Director: Stephen Frears
Cast: Judi Dench, Ali Fazal, Eddie Izzard, Adeel Akhtar, Paul Higgins, Michael Gambon
Run Time: 1h 52m
Opens: 9 November 2017
Rating: PG13 (Some Coarse Language)
My personal rating:
Based on an investigative journalist’s discovery of Queen Victoria’s journals in her summer home, Victoria & Abdul is a story about the decade-plus-long controversial relationship between the second longest-living monarch and her closest confidant.
The film is set in the late 1880s when India was under British rule, and Queen Victoria ordered for Indian servants to present her a gift at her Golden Jubilee. Abdul Karim (Ali Fazal), one of the two servants who sailed for two months to serve the Queen, caught Victoria’s eye at the banquet. What follows is how Victoria spent her final years with Abdul, who became her private servant and language teacher.
Beyond the first-half of Victoria & Abdul, there’s little that is intriguing and entertaining, though. The biggest problem that neither the Queen nor her Munshi (a term for a native language teacher in British India) were given meaningful character arcs. In fact, there are many parts where Fazal seem more like a plot device rather than an actual person.
Other than proficiency in Urdu and knowledge of the Indian culture, Victoria didn’t seem to change much, at least in the film. Judi Dench is compelling as Victoria and rather successful in bringing out the royal air of an old Queen. However, that only lasts as long as the audience is intrigued by the fact she liked Abdul only because he was simpler and more genuine than the people in her inner-circle.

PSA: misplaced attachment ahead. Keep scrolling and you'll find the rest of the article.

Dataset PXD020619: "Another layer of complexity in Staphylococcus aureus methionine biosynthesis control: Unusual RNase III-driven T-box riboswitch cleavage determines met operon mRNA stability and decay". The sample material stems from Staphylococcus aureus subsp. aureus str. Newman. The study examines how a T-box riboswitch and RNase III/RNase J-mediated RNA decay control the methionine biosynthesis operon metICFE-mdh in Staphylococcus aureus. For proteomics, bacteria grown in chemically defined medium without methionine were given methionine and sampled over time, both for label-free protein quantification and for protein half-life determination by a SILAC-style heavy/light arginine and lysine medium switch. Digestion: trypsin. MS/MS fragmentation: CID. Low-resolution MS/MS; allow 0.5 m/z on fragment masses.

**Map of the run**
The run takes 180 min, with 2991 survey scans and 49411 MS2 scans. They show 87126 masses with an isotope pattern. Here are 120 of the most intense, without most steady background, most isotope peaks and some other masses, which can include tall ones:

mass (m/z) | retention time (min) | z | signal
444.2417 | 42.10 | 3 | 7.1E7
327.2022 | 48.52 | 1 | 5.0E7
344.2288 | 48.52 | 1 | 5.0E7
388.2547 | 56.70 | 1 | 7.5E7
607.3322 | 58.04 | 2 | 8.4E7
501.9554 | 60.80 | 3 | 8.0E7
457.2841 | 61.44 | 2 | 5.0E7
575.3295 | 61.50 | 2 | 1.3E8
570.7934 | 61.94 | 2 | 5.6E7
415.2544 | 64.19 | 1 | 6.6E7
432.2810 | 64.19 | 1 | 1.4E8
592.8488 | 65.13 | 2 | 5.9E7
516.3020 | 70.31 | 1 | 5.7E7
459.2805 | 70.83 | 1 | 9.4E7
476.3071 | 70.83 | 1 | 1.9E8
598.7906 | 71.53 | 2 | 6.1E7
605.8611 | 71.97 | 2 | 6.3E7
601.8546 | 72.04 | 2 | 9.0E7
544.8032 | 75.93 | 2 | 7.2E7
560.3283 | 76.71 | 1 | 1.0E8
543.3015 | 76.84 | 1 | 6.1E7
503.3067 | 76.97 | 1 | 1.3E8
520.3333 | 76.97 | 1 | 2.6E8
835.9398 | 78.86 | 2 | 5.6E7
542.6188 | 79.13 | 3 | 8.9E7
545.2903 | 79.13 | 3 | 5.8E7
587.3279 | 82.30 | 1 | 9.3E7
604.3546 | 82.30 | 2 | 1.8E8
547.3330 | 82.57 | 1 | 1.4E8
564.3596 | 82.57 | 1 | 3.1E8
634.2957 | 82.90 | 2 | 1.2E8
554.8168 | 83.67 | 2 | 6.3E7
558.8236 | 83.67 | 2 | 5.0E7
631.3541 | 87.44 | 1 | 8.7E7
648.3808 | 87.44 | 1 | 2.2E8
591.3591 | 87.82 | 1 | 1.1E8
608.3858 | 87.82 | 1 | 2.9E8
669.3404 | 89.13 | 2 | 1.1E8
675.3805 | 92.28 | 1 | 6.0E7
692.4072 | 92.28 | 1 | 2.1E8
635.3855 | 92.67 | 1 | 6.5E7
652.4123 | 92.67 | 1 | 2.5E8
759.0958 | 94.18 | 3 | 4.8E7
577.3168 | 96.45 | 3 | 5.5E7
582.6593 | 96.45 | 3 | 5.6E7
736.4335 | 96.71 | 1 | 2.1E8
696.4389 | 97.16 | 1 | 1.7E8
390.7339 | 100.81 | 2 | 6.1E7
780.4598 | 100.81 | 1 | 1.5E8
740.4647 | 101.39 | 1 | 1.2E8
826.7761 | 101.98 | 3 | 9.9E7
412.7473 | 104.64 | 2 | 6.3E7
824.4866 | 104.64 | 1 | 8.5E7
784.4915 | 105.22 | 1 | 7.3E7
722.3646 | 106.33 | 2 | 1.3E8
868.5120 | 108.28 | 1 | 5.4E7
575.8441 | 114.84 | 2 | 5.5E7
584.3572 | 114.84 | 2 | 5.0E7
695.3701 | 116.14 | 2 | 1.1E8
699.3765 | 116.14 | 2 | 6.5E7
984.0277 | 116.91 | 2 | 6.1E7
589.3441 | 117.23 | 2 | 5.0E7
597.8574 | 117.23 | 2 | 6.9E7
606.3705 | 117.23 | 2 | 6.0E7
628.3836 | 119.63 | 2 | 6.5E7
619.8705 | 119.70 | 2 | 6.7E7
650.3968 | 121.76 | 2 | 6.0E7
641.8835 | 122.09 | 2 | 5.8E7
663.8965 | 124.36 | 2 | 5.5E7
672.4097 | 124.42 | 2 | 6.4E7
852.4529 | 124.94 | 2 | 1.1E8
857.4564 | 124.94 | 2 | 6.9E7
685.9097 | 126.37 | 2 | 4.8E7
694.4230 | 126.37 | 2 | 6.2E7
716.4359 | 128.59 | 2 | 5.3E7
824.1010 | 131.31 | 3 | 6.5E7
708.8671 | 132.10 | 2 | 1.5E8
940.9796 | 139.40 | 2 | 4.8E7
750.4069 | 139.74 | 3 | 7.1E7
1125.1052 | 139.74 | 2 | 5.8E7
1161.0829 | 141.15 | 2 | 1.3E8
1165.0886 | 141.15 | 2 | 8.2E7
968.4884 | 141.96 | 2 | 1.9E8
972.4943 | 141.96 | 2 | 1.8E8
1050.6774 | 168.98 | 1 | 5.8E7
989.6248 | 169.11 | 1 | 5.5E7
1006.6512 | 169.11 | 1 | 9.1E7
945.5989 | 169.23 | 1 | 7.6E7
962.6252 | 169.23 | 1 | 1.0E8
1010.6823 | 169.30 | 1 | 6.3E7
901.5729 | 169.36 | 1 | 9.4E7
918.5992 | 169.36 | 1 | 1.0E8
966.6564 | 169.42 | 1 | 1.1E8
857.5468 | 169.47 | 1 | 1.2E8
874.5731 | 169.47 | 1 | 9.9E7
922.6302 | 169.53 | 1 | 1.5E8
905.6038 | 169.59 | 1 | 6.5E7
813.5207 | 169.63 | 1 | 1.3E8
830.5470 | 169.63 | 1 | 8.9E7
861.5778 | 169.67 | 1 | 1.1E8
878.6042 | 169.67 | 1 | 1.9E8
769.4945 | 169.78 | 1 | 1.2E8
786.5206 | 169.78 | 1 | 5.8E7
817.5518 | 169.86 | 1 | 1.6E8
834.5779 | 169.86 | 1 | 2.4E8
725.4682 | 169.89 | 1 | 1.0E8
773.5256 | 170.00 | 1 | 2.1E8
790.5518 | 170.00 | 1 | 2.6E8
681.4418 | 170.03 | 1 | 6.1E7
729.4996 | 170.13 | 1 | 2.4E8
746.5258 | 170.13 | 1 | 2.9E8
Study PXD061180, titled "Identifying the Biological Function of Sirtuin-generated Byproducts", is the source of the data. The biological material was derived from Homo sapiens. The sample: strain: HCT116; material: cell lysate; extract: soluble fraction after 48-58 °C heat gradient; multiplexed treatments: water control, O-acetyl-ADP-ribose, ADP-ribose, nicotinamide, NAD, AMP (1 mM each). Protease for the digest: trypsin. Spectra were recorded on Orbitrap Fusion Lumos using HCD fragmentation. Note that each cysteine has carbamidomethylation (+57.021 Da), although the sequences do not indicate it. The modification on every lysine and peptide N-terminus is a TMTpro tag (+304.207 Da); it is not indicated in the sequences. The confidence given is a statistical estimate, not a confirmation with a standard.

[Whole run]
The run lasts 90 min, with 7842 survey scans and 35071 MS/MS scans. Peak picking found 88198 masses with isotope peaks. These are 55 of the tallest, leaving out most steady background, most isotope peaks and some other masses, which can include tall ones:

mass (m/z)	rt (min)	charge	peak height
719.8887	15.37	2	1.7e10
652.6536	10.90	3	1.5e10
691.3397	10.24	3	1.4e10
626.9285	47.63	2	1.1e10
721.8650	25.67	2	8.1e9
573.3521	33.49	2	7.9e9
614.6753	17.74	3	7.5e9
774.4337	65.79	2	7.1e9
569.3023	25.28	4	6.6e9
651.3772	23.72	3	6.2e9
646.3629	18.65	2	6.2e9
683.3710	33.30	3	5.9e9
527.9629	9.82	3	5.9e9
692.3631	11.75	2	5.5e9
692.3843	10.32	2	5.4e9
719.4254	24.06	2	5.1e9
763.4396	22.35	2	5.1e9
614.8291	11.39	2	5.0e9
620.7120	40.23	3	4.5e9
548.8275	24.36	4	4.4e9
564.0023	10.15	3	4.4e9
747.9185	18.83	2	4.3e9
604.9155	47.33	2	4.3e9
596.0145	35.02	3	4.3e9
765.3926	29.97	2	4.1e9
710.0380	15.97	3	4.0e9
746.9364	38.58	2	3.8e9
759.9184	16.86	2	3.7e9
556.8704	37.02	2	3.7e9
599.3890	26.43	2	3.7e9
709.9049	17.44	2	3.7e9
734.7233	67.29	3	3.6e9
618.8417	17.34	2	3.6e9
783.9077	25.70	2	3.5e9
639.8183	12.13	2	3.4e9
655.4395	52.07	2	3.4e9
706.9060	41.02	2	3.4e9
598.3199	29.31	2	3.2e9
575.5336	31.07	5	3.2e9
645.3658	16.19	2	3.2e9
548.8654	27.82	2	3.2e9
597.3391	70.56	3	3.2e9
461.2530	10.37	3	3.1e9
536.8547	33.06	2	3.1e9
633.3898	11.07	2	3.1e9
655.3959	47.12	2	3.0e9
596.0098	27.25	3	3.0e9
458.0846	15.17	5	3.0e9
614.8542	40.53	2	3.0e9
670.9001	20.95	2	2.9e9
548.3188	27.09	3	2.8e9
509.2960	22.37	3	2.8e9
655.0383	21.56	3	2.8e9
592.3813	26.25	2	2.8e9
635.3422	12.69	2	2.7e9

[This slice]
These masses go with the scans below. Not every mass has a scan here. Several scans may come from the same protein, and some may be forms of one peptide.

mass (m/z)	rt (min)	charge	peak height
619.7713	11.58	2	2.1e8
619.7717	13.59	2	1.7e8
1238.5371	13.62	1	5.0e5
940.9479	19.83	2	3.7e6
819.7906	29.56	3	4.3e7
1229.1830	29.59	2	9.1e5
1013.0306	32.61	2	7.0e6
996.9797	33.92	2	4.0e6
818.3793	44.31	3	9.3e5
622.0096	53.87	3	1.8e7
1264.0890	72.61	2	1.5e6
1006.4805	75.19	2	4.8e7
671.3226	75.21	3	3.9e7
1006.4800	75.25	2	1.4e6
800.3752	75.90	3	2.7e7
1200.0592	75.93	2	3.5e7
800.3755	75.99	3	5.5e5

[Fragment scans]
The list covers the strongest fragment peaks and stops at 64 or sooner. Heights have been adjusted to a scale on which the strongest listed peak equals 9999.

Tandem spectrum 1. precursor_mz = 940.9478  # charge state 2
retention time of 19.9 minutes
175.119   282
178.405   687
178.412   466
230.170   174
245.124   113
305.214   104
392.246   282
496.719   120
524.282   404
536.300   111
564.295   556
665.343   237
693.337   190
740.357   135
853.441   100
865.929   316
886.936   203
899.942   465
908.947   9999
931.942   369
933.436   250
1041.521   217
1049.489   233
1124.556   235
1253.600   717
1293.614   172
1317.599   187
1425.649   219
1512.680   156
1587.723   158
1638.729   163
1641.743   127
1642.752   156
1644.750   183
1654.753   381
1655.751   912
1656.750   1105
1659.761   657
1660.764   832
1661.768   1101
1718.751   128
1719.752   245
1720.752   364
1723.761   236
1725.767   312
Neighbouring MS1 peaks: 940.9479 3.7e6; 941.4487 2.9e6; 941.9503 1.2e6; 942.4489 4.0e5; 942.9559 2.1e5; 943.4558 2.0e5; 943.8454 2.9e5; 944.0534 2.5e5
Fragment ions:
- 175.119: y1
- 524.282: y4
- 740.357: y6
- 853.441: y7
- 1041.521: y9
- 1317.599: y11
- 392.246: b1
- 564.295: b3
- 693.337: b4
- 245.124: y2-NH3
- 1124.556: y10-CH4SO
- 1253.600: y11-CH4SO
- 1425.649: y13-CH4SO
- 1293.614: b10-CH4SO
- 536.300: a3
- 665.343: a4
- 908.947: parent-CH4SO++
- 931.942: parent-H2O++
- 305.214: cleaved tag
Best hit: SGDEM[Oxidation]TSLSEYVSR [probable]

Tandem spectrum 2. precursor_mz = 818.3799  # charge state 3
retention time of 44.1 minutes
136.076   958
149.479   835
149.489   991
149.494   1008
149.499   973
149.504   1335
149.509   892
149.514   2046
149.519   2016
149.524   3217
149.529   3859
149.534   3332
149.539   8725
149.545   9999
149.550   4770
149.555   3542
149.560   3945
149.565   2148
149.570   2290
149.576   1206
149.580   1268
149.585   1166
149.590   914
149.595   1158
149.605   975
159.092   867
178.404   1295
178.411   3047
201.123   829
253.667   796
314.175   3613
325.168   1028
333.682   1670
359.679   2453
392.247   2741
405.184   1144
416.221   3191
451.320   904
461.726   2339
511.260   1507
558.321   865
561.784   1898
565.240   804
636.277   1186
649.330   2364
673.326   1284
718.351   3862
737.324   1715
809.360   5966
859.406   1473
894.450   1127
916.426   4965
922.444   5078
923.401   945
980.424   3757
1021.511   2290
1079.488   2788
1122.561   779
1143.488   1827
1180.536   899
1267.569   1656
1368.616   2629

Undoubtedly, Fazal is quite charming as Abdul. He captures the innocence of a commoner while exuding the confidence of a man of clear conscience. While Abdul is likeable, it doesn’t make the story unique or magical, the key to making a drama film like Victoria & Abdul worth the time.
Fortunately, unlike most drama and biographical films, Victoria & Abdul is slow-paced but not draggy. The editing keeps it tolerable, using artistic transitions that are quick but not abrupt. Coupled with the subtle but effective signs of aging the makeup team gave Fazal, the film tells a fair bit without much.
Regrettably, Victoria & Abdul is a beautiful story but not meaty enough for a feature-length film. Perhaps the film could have further explored the bond connecting the Queen of England and an ordinary servant from India? If you have a soft spot for tales about a powerful royalty and a commoner, though, you might just be able to ignore the elephant in the room.
Summary: A touching story about Queen Victoria and her closest confidant, Victoria & Abdul is narratively thin but mildly satisfying for viewers who like royalty-commoner tales.